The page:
Disabled grad heading to Chinese orphanages to instill hope
LEXINGTON, N.C. (AP) — Kevan Chandler spent a lifetime in a wheelchair dreaming of far off places before he decided to break the mold.
After venturing across Europe, Chandler has become a living example that life is full of possibility and hope — a message he hopes to spread as he jets off to visit Chinese orphanages in the fall.
“A lot of these kids have never seen an adult with a similar disability,” said Chandler, who has spinal muscular atrophy. “I hope our time with them and with their caregivers will be an encouragement that, hey, there is a future, there is hope.”
Chandler, who spent most of his life in Winston-Salem, inadvertently became an advocate for people with disabilities when he traveled across Europe in a handmade backpack in lieu of his wheelchair.
In September, Chandler will embark on a trip to China where he and friends will stay at local orphanages in the capital city Beijing and share their story.
Chinese authorities have estimated that a large percentage of abandoned children there have disabilities.
“Whether it’s ‘Oh, look he’s traveling the world’ or ‘Look how his friends help him,’ I hope the kids and caretakers will see they’re not bound by their disabilities,” said Chandler, a North Davidson High School graduate.
Chandler will be joined by four friends who will take turns carrying him. He will also have a translator, a guide and two video crew members.
The video crew will document the journey, much like they did during Chandler’s trip to Europe two years ago.
In 2016, Chandler left his wheelchair behind at the airport to venture through Ireland, England and France with his friends.
It was a leap of faith considering he had never been out of his wheelchair for more than a couple of hours at a time, he said.
While he broke his nose in an almost-car accident, it was the greatest adventure of his life, fraught with visits to historic wonders, he said.
“I thought Europe was it, so it’s kind of cool to see this continue to grow,” Chandler said.
“I’m sure there will be hiccups and challenges on our trip to China, but it’ll just add to the story.”
It’s a lofty goal for most people to traverse the Great Wall of China or climb 600-plus rocky stairs to see a sixth-century monastery in Europe, but Chandler has never let anything hold him back.
A few years ago, he created a backpack that he can fit inside and allows his friends to carry him on their backs.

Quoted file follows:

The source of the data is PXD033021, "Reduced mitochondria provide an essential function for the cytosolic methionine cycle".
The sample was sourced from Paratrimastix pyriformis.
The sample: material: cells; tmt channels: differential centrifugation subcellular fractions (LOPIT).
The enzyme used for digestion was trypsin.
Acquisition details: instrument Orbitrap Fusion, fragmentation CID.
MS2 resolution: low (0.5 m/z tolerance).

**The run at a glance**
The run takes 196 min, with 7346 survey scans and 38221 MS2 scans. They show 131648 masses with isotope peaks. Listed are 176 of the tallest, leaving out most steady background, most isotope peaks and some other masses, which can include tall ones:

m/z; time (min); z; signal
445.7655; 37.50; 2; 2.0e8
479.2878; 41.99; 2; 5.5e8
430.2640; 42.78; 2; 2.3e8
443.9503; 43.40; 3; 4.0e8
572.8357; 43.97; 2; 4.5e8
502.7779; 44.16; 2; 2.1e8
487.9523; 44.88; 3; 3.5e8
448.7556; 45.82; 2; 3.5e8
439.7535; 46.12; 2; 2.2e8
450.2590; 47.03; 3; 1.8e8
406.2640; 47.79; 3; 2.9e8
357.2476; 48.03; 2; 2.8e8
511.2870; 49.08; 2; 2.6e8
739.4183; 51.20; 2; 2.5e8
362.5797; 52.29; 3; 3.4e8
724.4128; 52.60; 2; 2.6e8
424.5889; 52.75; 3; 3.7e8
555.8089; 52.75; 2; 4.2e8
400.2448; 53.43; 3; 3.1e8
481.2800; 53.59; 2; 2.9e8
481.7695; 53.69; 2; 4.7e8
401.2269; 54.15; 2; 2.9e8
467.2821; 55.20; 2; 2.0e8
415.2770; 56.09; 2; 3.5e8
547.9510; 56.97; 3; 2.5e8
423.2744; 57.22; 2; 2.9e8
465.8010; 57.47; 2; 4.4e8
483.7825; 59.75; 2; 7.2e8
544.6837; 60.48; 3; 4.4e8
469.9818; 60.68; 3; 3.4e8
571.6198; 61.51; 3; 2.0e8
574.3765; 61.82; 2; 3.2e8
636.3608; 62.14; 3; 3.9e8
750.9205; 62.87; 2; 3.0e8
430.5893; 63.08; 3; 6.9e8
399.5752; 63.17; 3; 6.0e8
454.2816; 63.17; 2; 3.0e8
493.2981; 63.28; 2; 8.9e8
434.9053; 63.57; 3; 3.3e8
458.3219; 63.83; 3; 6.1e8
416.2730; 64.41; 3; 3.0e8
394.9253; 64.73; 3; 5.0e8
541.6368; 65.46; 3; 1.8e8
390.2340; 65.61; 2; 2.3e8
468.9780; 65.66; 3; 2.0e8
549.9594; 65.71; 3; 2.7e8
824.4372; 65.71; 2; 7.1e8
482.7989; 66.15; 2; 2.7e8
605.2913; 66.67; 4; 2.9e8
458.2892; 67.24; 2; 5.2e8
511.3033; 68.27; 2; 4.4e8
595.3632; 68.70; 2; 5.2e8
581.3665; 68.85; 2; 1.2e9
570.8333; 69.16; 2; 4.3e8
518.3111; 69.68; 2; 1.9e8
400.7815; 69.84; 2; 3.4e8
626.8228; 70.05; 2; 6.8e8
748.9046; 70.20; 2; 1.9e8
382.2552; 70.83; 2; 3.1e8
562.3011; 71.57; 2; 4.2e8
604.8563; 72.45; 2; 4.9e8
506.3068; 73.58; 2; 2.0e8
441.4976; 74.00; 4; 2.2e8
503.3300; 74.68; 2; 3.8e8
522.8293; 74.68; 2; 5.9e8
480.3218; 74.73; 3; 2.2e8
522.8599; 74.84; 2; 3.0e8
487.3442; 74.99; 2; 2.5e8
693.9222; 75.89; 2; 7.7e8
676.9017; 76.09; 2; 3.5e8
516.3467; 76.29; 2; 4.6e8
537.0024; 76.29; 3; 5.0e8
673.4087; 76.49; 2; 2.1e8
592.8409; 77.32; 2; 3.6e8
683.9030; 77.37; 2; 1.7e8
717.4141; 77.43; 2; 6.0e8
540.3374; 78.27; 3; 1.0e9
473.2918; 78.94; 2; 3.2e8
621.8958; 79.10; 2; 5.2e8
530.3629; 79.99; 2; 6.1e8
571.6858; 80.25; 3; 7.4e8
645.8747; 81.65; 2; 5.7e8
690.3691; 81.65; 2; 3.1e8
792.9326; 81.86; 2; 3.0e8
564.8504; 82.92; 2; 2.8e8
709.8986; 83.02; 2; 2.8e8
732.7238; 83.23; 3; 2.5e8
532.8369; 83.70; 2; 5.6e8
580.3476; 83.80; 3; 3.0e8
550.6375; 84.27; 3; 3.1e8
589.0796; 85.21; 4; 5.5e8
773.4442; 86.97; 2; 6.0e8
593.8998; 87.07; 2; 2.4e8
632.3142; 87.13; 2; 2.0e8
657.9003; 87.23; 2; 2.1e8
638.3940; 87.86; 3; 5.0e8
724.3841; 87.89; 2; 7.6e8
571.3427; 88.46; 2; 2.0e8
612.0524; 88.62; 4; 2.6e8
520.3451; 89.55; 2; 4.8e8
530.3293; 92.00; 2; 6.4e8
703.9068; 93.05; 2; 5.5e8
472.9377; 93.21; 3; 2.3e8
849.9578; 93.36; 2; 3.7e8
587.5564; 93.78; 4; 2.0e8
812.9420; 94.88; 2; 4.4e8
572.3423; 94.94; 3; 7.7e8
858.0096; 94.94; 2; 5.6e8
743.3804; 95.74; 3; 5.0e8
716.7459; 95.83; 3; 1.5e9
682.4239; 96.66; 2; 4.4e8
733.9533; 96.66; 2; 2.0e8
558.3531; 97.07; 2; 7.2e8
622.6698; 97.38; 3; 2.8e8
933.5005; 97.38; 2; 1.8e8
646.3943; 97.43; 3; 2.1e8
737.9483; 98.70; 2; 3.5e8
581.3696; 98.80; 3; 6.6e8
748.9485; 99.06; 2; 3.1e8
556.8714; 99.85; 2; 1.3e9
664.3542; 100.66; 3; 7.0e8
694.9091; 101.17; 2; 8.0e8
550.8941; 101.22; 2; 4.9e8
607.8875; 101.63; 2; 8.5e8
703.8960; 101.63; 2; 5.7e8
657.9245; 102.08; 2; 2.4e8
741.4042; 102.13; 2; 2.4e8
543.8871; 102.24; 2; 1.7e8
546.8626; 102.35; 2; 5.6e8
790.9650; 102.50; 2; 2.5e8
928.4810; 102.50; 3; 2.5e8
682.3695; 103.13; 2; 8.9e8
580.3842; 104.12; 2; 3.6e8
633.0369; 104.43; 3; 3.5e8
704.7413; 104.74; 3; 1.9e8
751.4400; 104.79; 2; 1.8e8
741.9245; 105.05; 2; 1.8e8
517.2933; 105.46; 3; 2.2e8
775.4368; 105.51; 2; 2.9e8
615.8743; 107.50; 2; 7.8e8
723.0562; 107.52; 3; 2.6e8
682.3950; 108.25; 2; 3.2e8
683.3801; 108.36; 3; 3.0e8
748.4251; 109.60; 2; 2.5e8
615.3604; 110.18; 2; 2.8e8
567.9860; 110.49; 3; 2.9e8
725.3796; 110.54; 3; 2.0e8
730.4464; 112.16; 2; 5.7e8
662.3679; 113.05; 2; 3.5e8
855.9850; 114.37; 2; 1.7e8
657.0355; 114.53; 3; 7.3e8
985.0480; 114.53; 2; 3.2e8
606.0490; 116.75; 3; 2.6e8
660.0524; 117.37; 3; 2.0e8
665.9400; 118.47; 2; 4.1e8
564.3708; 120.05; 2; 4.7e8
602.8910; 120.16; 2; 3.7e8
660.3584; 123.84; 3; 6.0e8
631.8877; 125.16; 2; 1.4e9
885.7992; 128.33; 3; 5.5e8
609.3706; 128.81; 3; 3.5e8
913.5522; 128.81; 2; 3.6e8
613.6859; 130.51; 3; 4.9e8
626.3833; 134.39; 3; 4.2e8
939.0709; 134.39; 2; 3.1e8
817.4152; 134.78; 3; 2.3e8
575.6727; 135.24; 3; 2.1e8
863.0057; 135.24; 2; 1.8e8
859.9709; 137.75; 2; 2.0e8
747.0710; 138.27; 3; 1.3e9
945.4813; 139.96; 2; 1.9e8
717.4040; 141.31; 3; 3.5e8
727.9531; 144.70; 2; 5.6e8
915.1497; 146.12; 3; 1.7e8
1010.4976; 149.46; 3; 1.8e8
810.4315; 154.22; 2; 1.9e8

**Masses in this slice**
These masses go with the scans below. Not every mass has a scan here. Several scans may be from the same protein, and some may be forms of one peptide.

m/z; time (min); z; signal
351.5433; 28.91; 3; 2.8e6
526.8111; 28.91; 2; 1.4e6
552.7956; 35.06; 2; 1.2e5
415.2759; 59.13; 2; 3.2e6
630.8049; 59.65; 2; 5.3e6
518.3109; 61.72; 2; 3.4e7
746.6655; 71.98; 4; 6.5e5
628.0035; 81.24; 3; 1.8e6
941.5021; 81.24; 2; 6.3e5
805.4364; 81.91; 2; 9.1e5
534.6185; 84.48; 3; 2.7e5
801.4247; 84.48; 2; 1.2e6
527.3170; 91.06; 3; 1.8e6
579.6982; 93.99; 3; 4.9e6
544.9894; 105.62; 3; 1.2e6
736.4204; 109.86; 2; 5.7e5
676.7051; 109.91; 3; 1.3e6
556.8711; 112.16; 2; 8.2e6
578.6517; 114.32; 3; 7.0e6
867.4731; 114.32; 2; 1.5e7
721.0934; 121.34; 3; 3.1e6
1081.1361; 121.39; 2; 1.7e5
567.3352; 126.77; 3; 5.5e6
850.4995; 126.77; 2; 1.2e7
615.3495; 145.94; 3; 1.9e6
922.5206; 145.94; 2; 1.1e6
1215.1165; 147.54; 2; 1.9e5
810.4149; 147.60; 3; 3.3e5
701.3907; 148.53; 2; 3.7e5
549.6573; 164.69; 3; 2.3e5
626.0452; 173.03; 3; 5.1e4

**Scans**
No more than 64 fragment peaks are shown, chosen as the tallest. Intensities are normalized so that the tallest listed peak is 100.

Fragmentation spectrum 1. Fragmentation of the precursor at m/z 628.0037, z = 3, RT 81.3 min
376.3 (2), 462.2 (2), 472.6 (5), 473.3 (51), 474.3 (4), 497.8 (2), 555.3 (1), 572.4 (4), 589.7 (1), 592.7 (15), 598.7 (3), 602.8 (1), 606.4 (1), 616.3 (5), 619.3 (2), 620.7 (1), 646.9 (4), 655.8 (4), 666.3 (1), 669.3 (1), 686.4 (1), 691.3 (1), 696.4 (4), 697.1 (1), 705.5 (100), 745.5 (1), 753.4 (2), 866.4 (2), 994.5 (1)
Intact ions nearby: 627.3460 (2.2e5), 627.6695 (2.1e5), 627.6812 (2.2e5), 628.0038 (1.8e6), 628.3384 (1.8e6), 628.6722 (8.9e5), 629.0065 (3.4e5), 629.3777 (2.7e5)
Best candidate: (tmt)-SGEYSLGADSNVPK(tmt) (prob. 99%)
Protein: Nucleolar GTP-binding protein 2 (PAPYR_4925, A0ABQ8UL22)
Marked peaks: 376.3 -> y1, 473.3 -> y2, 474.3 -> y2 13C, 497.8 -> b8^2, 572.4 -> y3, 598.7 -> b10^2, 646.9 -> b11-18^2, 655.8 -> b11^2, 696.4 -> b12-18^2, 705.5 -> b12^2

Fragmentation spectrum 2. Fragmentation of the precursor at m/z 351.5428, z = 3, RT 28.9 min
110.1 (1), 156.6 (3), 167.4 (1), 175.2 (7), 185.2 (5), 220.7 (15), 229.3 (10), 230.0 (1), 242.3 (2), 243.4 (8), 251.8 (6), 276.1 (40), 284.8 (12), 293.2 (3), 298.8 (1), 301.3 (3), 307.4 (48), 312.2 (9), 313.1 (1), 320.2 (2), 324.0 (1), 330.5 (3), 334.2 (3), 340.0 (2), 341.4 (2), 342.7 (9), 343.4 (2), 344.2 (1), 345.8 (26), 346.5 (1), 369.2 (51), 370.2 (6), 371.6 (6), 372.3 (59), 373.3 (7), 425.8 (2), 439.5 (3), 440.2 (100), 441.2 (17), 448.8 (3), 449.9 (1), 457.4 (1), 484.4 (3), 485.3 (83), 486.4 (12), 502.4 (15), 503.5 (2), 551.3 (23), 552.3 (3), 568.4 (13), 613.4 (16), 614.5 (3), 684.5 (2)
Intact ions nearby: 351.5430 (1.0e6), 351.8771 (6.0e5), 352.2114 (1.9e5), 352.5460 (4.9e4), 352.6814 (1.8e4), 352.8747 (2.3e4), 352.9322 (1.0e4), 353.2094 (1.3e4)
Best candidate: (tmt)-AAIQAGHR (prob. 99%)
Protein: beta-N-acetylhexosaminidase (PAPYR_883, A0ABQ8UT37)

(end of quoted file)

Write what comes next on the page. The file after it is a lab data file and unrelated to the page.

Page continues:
Traveling in a backpack, as opposed to a wheelchair, has allowed Chandler to visit many places that were not as accessible to him, he said.
“It’s not so much about my dream and what I want to do but giving back and being part of projects that can change lives,” he said.
“We all have limitations, but through creativity, courage and community, we can move beyond those limitations and embrace our full potential.”
Chandler created a documentary on his Europe journey and has written a book on the experience.
At the request of people around the world, they’re working to build a professionally-made backpack that would be adjustable for different disabilities, Chandler said, not just for big adventures but for daily life as well.
They will give backpacks to some of the kids they meet in China.
“Our culture developed this idea we need to be independent and do everything ourselves with ramps and elevators,” Chandler said.
“I don’t think it’s as much about independence as it is about cooperation.”
While the bulk of their journey will be dedicated to interacting with people at the orphanages, Chandler and his friends will take some day trips to see the Shaolin Temple, the Forbidden City and the Great Wall in their mission to see the world.
They launched a Go Fund Me page in late January to help fund the trip.
“With all our travels, we don’t just want to be spectators of the world,” Chandler said. “We want to be part of changing the world.”
Information from: Winston-Salem Journal, http://www.journalnow.com